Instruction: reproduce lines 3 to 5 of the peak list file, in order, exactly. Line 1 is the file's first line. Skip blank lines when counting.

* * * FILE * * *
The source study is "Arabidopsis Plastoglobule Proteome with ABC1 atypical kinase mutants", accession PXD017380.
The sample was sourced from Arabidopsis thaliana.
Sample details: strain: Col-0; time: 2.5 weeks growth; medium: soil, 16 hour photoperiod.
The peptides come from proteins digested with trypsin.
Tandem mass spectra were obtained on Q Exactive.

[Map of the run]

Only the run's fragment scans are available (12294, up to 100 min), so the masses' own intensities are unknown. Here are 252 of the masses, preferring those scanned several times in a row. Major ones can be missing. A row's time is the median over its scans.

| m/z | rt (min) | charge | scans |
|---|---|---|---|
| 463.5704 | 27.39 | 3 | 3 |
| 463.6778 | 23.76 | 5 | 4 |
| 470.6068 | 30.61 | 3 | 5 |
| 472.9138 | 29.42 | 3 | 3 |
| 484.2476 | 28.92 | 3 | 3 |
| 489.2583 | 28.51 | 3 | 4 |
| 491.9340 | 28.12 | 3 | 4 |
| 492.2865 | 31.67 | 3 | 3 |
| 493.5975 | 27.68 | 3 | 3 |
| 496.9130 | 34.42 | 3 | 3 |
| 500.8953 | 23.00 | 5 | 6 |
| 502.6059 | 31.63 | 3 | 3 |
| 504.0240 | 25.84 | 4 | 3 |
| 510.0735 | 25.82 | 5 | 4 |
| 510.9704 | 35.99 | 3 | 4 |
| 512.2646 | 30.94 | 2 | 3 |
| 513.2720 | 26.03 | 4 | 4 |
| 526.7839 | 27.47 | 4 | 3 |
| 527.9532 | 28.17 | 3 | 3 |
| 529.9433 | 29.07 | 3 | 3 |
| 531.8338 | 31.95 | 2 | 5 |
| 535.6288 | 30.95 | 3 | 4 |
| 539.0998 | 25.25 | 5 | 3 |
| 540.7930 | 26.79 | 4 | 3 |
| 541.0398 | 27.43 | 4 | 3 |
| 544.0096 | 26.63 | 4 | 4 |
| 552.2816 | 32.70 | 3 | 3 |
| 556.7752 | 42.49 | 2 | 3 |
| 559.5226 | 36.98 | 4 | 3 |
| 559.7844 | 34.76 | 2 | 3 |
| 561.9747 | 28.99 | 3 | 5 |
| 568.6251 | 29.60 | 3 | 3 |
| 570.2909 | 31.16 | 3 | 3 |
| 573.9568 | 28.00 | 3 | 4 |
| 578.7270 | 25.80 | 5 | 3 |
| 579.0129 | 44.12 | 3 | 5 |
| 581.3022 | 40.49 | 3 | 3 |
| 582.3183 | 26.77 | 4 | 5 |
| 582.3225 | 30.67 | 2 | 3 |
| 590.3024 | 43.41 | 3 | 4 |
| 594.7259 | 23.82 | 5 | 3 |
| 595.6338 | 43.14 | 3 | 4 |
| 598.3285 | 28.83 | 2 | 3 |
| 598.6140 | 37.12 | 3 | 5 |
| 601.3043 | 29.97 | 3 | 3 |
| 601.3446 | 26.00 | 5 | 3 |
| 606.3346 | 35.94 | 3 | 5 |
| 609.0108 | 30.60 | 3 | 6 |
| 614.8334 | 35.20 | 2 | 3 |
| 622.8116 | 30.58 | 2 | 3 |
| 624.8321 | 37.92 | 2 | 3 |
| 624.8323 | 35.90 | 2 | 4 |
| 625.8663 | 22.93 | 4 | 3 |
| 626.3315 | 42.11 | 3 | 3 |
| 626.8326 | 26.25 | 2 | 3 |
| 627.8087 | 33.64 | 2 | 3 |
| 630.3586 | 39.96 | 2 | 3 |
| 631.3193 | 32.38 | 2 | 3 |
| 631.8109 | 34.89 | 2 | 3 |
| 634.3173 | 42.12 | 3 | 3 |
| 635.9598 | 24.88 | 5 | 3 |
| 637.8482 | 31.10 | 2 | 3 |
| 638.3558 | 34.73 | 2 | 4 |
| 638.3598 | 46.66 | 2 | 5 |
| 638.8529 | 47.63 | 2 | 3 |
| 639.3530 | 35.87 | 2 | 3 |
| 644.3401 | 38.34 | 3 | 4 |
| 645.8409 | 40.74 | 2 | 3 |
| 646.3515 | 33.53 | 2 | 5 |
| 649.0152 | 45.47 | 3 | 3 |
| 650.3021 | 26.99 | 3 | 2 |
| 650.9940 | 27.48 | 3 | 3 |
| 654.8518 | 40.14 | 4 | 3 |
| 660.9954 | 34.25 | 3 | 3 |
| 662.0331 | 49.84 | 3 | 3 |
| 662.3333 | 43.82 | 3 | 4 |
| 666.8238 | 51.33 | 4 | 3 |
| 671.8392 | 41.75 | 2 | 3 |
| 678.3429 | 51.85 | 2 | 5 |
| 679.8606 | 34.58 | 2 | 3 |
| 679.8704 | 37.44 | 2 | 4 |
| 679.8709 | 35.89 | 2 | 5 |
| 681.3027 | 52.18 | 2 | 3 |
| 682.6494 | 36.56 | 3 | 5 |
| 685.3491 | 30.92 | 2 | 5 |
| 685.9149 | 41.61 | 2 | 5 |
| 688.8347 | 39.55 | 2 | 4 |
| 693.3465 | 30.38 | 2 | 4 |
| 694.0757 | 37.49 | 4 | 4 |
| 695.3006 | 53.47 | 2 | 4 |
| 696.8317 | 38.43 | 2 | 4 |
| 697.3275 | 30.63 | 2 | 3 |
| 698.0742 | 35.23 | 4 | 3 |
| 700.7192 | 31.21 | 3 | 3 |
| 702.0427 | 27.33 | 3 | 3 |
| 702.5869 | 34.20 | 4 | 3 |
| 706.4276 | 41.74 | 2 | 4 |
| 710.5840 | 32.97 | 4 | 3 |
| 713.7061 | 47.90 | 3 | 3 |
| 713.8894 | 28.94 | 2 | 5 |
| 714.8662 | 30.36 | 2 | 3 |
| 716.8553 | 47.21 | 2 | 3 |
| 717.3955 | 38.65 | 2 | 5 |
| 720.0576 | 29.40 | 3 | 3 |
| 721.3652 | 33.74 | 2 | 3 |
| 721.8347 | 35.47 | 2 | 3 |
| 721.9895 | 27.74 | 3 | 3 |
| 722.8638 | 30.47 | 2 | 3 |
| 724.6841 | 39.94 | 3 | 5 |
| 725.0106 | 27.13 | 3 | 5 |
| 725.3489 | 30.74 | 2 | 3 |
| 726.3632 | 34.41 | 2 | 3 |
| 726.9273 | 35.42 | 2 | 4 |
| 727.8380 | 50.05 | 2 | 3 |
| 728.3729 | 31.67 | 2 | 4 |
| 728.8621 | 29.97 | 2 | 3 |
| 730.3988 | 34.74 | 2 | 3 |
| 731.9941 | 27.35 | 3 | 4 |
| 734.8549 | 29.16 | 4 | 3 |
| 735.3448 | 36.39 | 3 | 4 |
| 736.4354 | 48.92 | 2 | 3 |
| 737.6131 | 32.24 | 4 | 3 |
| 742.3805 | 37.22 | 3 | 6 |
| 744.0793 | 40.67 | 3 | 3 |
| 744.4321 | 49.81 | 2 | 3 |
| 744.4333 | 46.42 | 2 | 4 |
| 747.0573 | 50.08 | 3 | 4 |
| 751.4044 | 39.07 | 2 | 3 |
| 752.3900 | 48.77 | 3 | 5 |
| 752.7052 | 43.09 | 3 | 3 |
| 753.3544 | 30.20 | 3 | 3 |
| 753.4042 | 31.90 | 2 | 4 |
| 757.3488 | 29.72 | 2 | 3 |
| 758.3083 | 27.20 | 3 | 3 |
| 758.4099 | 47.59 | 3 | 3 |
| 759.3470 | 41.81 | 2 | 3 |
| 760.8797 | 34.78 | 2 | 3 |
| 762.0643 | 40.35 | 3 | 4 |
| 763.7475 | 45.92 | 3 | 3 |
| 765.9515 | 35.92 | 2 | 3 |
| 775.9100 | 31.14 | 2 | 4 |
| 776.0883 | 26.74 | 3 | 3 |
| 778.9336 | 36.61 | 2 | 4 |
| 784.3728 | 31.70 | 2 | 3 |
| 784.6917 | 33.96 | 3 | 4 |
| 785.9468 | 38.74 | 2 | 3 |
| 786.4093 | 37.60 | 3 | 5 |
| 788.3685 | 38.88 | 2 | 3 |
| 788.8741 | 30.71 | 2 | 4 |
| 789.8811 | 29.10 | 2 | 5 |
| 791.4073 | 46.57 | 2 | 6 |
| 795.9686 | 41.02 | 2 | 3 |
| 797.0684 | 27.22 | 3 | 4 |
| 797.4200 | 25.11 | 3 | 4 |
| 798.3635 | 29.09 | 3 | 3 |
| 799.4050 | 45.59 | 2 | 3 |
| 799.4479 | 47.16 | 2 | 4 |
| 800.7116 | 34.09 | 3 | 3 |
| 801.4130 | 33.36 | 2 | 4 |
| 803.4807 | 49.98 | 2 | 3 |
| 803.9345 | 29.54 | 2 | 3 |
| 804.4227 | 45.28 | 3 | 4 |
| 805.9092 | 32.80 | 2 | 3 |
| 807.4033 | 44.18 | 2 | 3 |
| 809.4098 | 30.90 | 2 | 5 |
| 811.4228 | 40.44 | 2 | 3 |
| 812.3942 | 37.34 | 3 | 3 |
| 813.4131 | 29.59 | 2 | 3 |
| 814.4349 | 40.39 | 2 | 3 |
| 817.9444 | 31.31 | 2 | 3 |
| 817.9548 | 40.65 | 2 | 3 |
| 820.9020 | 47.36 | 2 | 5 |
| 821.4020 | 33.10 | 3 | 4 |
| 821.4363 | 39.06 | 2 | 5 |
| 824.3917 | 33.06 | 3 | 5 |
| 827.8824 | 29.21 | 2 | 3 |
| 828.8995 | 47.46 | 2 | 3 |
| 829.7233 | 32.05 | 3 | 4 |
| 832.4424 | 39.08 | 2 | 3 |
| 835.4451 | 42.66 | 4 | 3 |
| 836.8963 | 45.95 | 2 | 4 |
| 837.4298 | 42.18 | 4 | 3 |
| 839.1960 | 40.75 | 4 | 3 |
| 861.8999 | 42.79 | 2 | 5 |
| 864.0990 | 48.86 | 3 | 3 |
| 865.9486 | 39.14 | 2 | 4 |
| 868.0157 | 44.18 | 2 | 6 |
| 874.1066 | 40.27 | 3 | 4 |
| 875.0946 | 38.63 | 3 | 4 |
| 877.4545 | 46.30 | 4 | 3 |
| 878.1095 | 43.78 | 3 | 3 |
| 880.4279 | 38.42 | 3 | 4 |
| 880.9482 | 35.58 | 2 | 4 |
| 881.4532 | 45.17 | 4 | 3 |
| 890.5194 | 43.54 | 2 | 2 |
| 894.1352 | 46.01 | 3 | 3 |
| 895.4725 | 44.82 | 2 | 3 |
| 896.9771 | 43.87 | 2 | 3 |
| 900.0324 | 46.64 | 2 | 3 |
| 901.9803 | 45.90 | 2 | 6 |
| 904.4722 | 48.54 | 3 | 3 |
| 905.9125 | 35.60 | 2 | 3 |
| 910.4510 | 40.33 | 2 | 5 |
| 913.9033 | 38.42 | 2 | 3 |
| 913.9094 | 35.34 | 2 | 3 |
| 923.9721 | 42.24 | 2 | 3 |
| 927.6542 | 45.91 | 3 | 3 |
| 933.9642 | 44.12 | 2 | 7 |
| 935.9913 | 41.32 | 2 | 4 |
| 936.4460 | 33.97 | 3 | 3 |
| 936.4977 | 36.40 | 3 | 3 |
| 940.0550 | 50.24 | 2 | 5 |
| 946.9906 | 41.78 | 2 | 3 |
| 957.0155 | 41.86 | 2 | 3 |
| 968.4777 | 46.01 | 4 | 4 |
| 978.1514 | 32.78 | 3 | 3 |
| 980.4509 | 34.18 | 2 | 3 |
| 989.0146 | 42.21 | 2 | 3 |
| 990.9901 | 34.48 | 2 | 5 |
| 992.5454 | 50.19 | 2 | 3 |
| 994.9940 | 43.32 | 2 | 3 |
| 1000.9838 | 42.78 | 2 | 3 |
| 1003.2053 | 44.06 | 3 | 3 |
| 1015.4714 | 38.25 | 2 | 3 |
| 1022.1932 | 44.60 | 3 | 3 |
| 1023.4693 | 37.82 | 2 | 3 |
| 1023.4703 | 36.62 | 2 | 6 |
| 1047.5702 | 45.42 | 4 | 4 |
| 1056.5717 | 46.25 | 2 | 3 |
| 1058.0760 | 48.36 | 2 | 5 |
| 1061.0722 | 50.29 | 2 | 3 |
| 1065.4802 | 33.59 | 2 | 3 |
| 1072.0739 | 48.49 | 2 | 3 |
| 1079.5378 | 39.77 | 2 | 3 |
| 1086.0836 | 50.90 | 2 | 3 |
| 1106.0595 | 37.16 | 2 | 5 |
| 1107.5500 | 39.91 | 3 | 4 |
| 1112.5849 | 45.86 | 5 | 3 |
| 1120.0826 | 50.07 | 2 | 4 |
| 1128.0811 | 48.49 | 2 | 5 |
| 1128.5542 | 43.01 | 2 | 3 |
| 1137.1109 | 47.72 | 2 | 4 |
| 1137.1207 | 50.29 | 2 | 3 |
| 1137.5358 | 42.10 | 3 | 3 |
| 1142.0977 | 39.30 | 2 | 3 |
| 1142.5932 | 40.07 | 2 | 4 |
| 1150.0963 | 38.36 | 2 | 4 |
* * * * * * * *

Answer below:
Sample details: strain: Col-0; time: 2.5 weeks growth; medium: soil, 16 hour photoperiod.
The peptides come from proteins digested with trypsin.
Tandem mass spectra were obtained on Q Exactive.